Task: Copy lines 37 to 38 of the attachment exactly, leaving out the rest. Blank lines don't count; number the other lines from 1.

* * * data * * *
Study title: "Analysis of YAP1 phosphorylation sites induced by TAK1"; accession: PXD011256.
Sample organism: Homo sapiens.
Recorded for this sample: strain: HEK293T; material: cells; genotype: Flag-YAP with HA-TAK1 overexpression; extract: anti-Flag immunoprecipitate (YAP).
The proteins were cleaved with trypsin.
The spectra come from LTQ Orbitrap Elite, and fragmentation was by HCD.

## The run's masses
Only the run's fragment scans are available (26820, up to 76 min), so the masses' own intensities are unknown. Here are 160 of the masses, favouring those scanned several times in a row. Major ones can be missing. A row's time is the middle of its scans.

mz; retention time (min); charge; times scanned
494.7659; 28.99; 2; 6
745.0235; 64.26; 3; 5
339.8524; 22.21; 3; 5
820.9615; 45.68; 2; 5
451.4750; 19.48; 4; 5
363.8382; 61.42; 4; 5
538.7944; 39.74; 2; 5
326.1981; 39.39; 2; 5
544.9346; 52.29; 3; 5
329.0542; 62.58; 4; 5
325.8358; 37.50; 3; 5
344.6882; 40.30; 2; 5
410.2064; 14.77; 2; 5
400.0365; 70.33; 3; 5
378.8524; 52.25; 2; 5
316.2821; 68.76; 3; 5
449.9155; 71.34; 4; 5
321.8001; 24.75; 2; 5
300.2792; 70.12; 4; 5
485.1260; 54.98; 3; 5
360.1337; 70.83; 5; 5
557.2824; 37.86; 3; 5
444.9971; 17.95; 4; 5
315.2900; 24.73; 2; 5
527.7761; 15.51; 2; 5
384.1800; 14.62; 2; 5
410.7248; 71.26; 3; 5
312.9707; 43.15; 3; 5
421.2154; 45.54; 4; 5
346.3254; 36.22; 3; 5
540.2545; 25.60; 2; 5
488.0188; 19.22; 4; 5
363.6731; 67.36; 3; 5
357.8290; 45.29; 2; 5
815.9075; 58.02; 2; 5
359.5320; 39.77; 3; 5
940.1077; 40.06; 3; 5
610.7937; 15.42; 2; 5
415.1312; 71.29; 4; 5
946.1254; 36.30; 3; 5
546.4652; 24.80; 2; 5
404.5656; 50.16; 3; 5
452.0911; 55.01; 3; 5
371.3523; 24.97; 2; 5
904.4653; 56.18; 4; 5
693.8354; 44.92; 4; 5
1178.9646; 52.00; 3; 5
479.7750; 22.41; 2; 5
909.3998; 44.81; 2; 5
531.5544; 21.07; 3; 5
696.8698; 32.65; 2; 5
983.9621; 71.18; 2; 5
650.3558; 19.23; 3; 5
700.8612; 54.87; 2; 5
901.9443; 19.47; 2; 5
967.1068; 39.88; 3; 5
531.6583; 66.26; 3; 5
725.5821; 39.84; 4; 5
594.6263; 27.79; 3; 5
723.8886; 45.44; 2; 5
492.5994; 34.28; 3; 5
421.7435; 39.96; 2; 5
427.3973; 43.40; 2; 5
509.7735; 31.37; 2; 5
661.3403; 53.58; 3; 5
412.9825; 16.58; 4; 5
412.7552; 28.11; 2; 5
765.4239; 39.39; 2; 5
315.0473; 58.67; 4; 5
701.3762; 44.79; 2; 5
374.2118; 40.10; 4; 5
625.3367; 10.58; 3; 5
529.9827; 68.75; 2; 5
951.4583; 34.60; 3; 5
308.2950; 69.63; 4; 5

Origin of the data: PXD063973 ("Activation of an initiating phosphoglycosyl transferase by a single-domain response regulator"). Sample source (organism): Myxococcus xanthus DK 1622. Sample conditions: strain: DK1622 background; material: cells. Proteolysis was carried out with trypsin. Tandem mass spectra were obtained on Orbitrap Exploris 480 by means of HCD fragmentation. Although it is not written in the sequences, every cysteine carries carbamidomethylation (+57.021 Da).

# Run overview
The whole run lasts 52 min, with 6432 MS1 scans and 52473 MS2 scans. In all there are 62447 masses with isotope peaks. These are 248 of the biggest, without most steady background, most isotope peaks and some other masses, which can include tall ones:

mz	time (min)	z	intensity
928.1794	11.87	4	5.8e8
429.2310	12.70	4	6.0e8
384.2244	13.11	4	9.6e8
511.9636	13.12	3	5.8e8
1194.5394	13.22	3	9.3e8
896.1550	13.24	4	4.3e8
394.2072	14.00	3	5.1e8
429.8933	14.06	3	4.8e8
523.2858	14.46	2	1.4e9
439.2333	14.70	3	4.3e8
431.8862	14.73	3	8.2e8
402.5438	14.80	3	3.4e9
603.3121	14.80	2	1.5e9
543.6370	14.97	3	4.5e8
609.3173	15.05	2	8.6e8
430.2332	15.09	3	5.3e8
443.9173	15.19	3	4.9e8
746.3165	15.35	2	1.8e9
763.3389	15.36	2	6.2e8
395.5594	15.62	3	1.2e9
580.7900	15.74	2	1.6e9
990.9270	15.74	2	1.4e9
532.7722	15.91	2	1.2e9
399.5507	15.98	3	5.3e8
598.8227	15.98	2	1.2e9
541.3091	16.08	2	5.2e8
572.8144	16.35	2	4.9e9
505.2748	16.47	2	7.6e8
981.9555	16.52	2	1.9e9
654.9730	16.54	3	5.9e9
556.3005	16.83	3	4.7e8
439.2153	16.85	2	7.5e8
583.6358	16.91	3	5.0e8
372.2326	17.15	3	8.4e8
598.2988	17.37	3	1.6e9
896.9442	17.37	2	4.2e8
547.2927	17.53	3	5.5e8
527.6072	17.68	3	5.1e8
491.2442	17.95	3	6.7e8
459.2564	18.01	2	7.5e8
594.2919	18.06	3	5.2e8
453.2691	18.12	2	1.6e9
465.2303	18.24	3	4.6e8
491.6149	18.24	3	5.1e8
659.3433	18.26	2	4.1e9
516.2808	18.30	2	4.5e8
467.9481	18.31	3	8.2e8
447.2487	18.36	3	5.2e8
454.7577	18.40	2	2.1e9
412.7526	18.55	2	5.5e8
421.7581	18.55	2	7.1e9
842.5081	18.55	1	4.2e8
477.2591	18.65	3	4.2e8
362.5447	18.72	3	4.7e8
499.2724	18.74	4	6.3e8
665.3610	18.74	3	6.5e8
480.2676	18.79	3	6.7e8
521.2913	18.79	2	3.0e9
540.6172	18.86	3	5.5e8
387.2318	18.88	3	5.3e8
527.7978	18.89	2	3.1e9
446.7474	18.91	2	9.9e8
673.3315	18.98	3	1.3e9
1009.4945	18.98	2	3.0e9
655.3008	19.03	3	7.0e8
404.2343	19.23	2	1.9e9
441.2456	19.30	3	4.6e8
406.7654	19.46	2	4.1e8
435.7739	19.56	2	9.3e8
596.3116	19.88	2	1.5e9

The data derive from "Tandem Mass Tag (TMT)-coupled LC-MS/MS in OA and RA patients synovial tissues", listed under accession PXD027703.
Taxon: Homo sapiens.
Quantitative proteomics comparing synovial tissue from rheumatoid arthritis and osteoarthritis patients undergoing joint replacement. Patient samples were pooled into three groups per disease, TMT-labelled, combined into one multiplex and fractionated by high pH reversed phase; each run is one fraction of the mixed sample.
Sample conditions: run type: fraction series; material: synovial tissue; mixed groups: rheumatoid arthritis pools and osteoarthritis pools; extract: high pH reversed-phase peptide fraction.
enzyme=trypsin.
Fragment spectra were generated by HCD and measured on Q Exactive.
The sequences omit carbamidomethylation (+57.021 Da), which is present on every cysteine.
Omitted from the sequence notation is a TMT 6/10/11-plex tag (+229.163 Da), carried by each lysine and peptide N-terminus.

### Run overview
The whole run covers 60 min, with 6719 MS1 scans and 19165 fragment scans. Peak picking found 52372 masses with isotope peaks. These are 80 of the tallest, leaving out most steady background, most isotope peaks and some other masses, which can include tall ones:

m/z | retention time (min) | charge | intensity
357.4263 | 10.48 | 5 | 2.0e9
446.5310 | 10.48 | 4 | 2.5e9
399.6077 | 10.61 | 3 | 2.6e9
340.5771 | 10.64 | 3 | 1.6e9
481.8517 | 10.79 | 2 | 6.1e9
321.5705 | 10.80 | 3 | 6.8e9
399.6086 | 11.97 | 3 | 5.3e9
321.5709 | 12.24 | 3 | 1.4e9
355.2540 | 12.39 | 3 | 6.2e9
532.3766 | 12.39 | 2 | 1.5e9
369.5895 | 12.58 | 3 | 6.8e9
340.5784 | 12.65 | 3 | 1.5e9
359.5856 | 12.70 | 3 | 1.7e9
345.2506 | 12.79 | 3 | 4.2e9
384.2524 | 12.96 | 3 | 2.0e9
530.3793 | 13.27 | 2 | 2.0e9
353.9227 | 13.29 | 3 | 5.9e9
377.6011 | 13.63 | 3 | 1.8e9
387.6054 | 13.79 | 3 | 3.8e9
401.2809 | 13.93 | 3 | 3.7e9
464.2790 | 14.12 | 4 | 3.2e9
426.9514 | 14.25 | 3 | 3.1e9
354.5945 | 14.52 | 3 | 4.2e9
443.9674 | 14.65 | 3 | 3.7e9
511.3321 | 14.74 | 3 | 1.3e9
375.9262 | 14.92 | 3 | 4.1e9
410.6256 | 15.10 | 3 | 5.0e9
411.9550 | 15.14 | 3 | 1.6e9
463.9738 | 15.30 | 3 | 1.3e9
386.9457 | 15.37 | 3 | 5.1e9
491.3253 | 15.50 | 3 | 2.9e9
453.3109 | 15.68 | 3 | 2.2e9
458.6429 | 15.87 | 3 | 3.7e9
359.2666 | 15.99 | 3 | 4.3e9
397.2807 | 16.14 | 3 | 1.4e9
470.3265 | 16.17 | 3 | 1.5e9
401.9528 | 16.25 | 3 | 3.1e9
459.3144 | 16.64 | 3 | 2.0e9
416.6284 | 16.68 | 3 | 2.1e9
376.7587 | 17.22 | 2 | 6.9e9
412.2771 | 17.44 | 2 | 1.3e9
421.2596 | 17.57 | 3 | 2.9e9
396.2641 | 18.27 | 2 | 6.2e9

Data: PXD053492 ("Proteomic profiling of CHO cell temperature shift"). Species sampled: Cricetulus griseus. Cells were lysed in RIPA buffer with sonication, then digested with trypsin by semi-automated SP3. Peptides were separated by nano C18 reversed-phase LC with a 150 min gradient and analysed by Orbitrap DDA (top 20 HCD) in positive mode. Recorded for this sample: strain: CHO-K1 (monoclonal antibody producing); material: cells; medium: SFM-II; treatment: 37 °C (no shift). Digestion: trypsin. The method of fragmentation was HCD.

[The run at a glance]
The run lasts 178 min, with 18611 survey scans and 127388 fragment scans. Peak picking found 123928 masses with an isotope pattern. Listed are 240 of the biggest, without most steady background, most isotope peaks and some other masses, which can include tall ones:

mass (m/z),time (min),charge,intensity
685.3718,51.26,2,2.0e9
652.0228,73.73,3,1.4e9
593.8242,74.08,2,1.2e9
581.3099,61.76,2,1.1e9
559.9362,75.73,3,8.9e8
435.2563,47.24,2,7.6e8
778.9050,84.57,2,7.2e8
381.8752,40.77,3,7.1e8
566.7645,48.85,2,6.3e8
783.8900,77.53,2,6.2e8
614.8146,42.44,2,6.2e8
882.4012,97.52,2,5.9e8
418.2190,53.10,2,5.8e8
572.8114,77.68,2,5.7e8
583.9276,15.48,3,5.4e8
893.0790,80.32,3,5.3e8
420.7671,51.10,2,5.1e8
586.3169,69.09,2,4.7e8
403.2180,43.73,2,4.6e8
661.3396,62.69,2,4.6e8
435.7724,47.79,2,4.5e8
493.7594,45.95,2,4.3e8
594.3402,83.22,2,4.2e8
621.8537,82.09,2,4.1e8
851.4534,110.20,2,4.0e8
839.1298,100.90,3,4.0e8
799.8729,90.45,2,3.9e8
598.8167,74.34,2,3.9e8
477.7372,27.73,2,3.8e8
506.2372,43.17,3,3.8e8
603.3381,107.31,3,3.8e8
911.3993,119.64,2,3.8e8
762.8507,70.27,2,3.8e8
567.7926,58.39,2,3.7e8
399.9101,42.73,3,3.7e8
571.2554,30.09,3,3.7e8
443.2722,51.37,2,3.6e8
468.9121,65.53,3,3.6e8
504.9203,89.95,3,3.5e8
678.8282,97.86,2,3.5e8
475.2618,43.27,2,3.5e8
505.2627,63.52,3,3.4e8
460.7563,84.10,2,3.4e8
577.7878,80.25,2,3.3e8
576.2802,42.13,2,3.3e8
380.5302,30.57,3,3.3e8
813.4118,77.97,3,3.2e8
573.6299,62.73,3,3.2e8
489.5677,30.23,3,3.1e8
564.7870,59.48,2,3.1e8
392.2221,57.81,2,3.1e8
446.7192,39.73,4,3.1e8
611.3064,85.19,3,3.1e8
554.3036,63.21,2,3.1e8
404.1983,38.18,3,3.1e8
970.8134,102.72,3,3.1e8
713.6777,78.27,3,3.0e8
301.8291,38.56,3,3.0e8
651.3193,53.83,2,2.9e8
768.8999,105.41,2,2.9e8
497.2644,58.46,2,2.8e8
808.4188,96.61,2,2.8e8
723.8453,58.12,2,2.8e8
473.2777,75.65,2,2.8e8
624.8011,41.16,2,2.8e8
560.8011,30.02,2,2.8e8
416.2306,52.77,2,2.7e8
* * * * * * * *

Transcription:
421.2154; 45.54; 4; 5
346.3254; 36.22; 3; 5